Auditor ordered to pay workers by March 1, with penalties
If you were short-changed on overtime wages between August 28, 2010 and September 18, 2011, your back pay is finally on the horizon.
For more than two years, SEIU 521 members demanded that County Auditor Mike Miller pay employees what they are owed after his $22 million payroll system miscalculated overtime wages during those 13 months.
Now an arbitrator has determined the County violated our MOUs and ordered that Miller pay all SEIU members what they are owed by March 1, 2013. The arbitrator also ordered that all SEIU members receive an additional 10% of their back wages owed. If Miller fails to comply with the deadline, the penalty will increase to 20%.
This is a huge win for SEIU 521 members. Workers and their SEIU Contract Enforcement Department filed four grievances on behalf of 2,700 county employees, and SEIU member leaders have gone back and forth with County management to determine why employee paychecks were botched up and how to fix it. After two years of empty promises from the County, we took our grievances to a neutral arbitrator.
Although the County claimed our MOUs were not violated, and that our MOUs were “vague and ambiguous,” the arbitrator determined otherwise.
“The arbitrator confirmed what we already knew: the payroll system conversion has been a catastrophe that cheated many of us out of our pay. After two years of patiently waiting for a paycheck, giving the Auditor more time is not acceptable. I want to thank our SEIU overtime grievance members for their continued support to see this through and right the wrong by the Auditor’s payroll system.”
— Max Stone, DSES
“As SEIU members, I think we have more perseverance and tenacity than the Auditor ever expected. We proved that he’s been dragging his feet in paying us what we are rightfully owed. Now, there should be no more excuses, or we will hold the Auditor accountable to the Board of Supervisors, the CAO, and, as a last resort, the voters who elected him – us.”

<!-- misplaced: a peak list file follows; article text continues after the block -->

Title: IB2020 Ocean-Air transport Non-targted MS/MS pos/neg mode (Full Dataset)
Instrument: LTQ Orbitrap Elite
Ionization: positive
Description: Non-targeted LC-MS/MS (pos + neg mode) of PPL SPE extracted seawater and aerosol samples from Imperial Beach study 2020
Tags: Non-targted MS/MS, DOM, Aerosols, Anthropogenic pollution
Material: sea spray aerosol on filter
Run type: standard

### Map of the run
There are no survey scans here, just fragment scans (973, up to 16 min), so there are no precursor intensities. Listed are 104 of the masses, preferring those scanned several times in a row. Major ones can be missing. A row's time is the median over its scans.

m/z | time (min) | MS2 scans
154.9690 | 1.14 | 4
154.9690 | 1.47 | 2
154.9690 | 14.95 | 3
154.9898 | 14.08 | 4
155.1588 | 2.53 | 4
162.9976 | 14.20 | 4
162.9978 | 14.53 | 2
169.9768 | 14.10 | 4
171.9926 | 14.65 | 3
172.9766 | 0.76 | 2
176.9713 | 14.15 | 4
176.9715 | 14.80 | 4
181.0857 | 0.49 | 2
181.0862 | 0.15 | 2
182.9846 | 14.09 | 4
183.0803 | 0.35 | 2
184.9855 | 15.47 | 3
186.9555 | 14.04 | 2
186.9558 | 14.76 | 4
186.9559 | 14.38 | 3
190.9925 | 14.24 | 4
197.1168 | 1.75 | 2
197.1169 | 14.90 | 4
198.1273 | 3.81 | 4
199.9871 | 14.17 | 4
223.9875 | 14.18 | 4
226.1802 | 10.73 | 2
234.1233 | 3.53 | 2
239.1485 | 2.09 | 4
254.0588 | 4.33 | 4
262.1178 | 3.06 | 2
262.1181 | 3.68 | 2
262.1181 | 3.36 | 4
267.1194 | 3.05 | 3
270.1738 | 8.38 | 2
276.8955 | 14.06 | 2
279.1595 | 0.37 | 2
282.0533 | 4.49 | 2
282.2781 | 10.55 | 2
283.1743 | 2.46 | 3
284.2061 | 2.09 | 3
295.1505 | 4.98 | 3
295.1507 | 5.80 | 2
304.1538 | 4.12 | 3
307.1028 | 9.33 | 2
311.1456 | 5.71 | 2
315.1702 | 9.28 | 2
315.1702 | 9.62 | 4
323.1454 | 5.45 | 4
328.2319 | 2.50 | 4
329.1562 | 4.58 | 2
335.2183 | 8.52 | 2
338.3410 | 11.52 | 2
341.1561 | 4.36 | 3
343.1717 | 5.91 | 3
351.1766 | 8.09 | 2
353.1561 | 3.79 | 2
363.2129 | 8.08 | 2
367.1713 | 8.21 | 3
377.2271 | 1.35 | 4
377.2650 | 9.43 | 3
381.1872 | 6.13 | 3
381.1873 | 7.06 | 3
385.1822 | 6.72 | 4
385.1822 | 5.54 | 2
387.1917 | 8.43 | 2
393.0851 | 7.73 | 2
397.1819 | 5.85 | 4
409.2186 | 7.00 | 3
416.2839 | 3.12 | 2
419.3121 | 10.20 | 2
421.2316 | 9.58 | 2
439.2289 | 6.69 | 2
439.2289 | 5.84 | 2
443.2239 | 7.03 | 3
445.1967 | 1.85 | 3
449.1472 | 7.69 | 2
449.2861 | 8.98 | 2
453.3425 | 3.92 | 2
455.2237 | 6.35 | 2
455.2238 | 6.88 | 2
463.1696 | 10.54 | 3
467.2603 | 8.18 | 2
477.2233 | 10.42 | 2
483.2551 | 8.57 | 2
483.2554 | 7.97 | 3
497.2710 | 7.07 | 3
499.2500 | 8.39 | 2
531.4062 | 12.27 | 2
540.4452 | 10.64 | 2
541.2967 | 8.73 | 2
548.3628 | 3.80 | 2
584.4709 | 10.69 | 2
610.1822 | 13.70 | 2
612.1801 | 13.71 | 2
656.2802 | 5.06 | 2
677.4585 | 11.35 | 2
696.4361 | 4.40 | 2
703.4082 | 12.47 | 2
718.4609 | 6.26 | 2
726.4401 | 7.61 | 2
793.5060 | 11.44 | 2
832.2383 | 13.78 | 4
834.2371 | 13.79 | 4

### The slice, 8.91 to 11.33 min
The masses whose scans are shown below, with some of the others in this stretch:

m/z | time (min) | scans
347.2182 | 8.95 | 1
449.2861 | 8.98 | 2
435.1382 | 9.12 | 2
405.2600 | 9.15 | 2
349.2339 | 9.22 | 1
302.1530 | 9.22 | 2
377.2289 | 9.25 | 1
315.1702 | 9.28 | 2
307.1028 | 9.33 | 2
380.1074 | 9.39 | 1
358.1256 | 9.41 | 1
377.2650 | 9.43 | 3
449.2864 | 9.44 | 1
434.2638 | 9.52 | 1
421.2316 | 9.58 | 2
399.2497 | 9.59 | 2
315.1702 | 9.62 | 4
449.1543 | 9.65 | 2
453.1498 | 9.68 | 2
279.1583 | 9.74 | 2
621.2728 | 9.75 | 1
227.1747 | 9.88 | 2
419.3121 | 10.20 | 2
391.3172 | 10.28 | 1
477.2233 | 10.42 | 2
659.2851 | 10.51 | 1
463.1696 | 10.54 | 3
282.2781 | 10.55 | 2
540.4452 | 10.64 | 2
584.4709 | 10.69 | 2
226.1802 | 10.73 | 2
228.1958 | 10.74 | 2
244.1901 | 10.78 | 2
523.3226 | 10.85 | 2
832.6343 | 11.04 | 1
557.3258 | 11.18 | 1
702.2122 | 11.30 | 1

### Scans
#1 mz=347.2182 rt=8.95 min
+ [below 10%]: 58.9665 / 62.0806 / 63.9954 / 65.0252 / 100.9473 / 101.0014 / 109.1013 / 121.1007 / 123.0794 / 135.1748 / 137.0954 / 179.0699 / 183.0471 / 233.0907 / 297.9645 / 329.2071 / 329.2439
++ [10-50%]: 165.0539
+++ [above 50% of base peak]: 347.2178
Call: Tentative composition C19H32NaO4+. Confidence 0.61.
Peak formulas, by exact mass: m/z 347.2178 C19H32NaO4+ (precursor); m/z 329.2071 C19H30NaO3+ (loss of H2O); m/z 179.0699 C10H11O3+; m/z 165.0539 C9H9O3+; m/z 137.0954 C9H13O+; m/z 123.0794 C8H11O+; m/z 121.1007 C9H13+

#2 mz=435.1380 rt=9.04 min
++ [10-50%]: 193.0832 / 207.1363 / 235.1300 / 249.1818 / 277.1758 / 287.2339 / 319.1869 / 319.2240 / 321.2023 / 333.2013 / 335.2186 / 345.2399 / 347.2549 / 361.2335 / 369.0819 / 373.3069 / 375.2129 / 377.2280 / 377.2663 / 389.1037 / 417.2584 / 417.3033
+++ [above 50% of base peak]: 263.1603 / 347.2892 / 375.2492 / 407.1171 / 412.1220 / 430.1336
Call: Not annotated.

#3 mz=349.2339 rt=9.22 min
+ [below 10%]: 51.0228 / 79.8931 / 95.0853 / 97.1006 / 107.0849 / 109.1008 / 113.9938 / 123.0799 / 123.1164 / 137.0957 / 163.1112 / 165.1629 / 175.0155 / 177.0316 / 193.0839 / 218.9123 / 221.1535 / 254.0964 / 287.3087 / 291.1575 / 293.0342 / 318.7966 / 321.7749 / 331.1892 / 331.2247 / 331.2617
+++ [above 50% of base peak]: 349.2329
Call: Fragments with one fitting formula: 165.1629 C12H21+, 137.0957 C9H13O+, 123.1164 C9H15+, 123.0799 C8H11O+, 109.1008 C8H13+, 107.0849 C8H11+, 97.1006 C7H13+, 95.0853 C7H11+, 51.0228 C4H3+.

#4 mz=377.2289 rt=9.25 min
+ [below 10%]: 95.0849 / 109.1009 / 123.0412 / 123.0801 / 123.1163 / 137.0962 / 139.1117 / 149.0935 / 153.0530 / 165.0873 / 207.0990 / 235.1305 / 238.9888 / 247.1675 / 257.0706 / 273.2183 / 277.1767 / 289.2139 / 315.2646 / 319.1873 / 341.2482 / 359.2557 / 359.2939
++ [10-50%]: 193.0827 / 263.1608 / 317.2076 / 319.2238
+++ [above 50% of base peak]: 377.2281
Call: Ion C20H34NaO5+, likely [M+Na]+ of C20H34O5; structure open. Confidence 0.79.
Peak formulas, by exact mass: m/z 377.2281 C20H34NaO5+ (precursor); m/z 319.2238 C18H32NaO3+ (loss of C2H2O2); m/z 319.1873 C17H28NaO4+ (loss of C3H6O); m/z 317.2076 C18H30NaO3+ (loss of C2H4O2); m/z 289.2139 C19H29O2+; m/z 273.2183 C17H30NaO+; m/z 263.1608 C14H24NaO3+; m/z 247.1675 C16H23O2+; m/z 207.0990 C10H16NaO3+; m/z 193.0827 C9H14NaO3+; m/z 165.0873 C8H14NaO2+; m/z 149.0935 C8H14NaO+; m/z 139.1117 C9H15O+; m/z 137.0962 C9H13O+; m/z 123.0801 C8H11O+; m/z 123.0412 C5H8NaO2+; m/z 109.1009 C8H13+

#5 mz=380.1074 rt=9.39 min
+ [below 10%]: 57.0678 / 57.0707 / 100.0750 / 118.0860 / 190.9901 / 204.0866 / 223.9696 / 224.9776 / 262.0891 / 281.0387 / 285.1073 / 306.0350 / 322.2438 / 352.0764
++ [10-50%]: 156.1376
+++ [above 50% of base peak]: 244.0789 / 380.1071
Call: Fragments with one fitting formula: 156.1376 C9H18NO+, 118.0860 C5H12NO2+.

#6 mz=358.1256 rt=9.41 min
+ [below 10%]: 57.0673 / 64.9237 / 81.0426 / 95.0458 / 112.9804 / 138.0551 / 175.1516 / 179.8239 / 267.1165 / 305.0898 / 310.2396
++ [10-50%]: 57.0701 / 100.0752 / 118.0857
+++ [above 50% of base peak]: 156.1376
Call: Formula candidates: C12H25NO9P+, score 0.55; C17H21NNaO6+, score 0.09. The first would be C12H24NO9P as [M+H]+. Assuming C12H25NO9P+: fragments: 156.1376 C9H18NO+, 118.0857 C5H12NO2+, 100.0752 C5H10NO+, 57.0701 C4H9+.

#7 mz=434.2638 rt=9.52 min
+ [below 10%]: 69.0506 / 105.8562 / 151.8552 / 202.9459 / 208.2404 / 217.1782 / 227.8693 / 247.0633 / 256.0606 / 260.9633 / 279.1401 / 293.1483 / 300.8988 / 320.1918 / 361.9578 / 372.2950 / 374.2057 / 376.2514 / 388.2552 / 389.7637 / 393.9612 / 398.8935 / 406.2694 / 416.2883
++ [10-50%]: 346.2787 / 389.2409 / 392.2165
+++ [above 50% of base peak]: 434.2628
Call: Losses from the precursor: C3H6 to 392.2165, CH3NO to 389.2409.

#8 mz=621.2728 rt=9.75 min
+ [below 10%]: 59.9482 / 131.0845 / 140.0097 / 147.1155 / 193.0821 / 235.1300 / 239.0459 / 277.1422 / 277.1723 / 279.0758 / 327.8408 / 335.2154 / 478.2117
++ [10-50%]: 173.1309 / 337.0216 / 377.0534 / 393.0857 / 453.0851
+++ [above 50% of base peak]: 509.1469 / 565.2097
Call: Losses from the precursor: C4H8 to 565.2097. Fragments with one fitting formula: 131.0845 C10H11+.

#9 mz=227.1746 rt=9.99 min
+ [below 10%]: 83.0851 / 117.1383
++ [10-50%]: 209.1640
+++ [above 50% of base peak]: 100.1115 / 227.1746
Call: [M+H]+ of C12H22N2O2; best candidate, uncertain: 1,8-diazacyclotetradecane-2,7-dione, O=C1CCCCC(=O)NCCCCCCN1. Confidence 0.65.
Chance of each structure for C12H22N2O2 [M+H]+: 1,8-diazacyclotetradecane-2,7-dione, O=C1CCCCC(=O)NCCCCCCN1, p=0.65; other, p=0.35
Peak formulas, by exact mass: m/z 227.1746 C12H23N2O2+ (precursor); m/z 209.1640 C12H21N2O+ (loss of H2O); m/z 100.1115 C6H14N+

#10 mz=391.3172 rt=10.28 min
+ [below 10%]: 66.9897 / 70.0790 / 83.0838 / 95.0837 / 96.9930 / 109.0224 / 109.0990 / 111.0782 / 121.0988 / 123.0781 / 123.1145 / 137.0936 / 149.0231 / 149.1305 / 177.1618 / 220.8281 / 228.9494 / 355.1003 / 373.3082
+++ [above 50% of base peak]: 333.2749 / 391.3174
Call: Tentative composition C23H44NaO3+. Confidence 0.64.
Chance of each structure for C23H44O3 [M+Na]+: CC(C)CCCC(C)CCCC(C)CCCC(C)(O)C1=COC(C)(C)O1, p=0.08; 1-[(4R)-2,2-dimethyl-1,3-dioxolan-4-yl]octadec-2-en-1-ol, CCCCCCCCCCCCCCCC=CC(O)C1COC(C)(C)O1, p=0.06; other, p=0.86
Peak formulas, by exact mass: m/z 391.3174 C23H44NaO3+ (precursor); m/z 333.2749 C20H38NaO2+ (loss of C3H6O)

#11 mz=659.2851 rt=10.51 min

— Nick Diaz, Natividad Medical Center
Who is affected?
At this time there is no official list of who is affected by this and what they are owed. The arbitrator’s decision forces the auditor to compile this information. Stay tuned for more updates on this issue.
Binding arbitration: the next big fight
What is binding arbitration? It’s arguably the most important part of our contract. It’s the leverage we use to protect employees from abuse and ensure managers follow rules. When our union files a grievance over a contract violation or to protest a wrongful discharge, the dispute often leads to a hearing before a neutral judge, or arbitrator, whose decision is final and binding. Hence, “binding arbitration.”
Some contracts do not have binding arbitration, and the final decider of a grievance is often a top-level administrator. In Monterey County, we have enjoyed binding arbitration for many years, and the County has never challenged the binding effect of arbitration decisions… until now. After losing a number of disciplinary appeals in recent years, the County has suddenly taken a position that disciplinary arbitration is not final and binding. Therefore, if an arbitrator orders management to reinstate an employee, certain county attorneys believe the order can be ignored. They are wrong. Eliminating binding arbitration is a huge change to our contract. SEIU recently filed an unfair practice charge against County attorneys in response to their unilateral change. In the months ahead, stay tuned for more information as we fight to preserve this very important contract protection: Binding arbitration.
The Payroll Action Team included: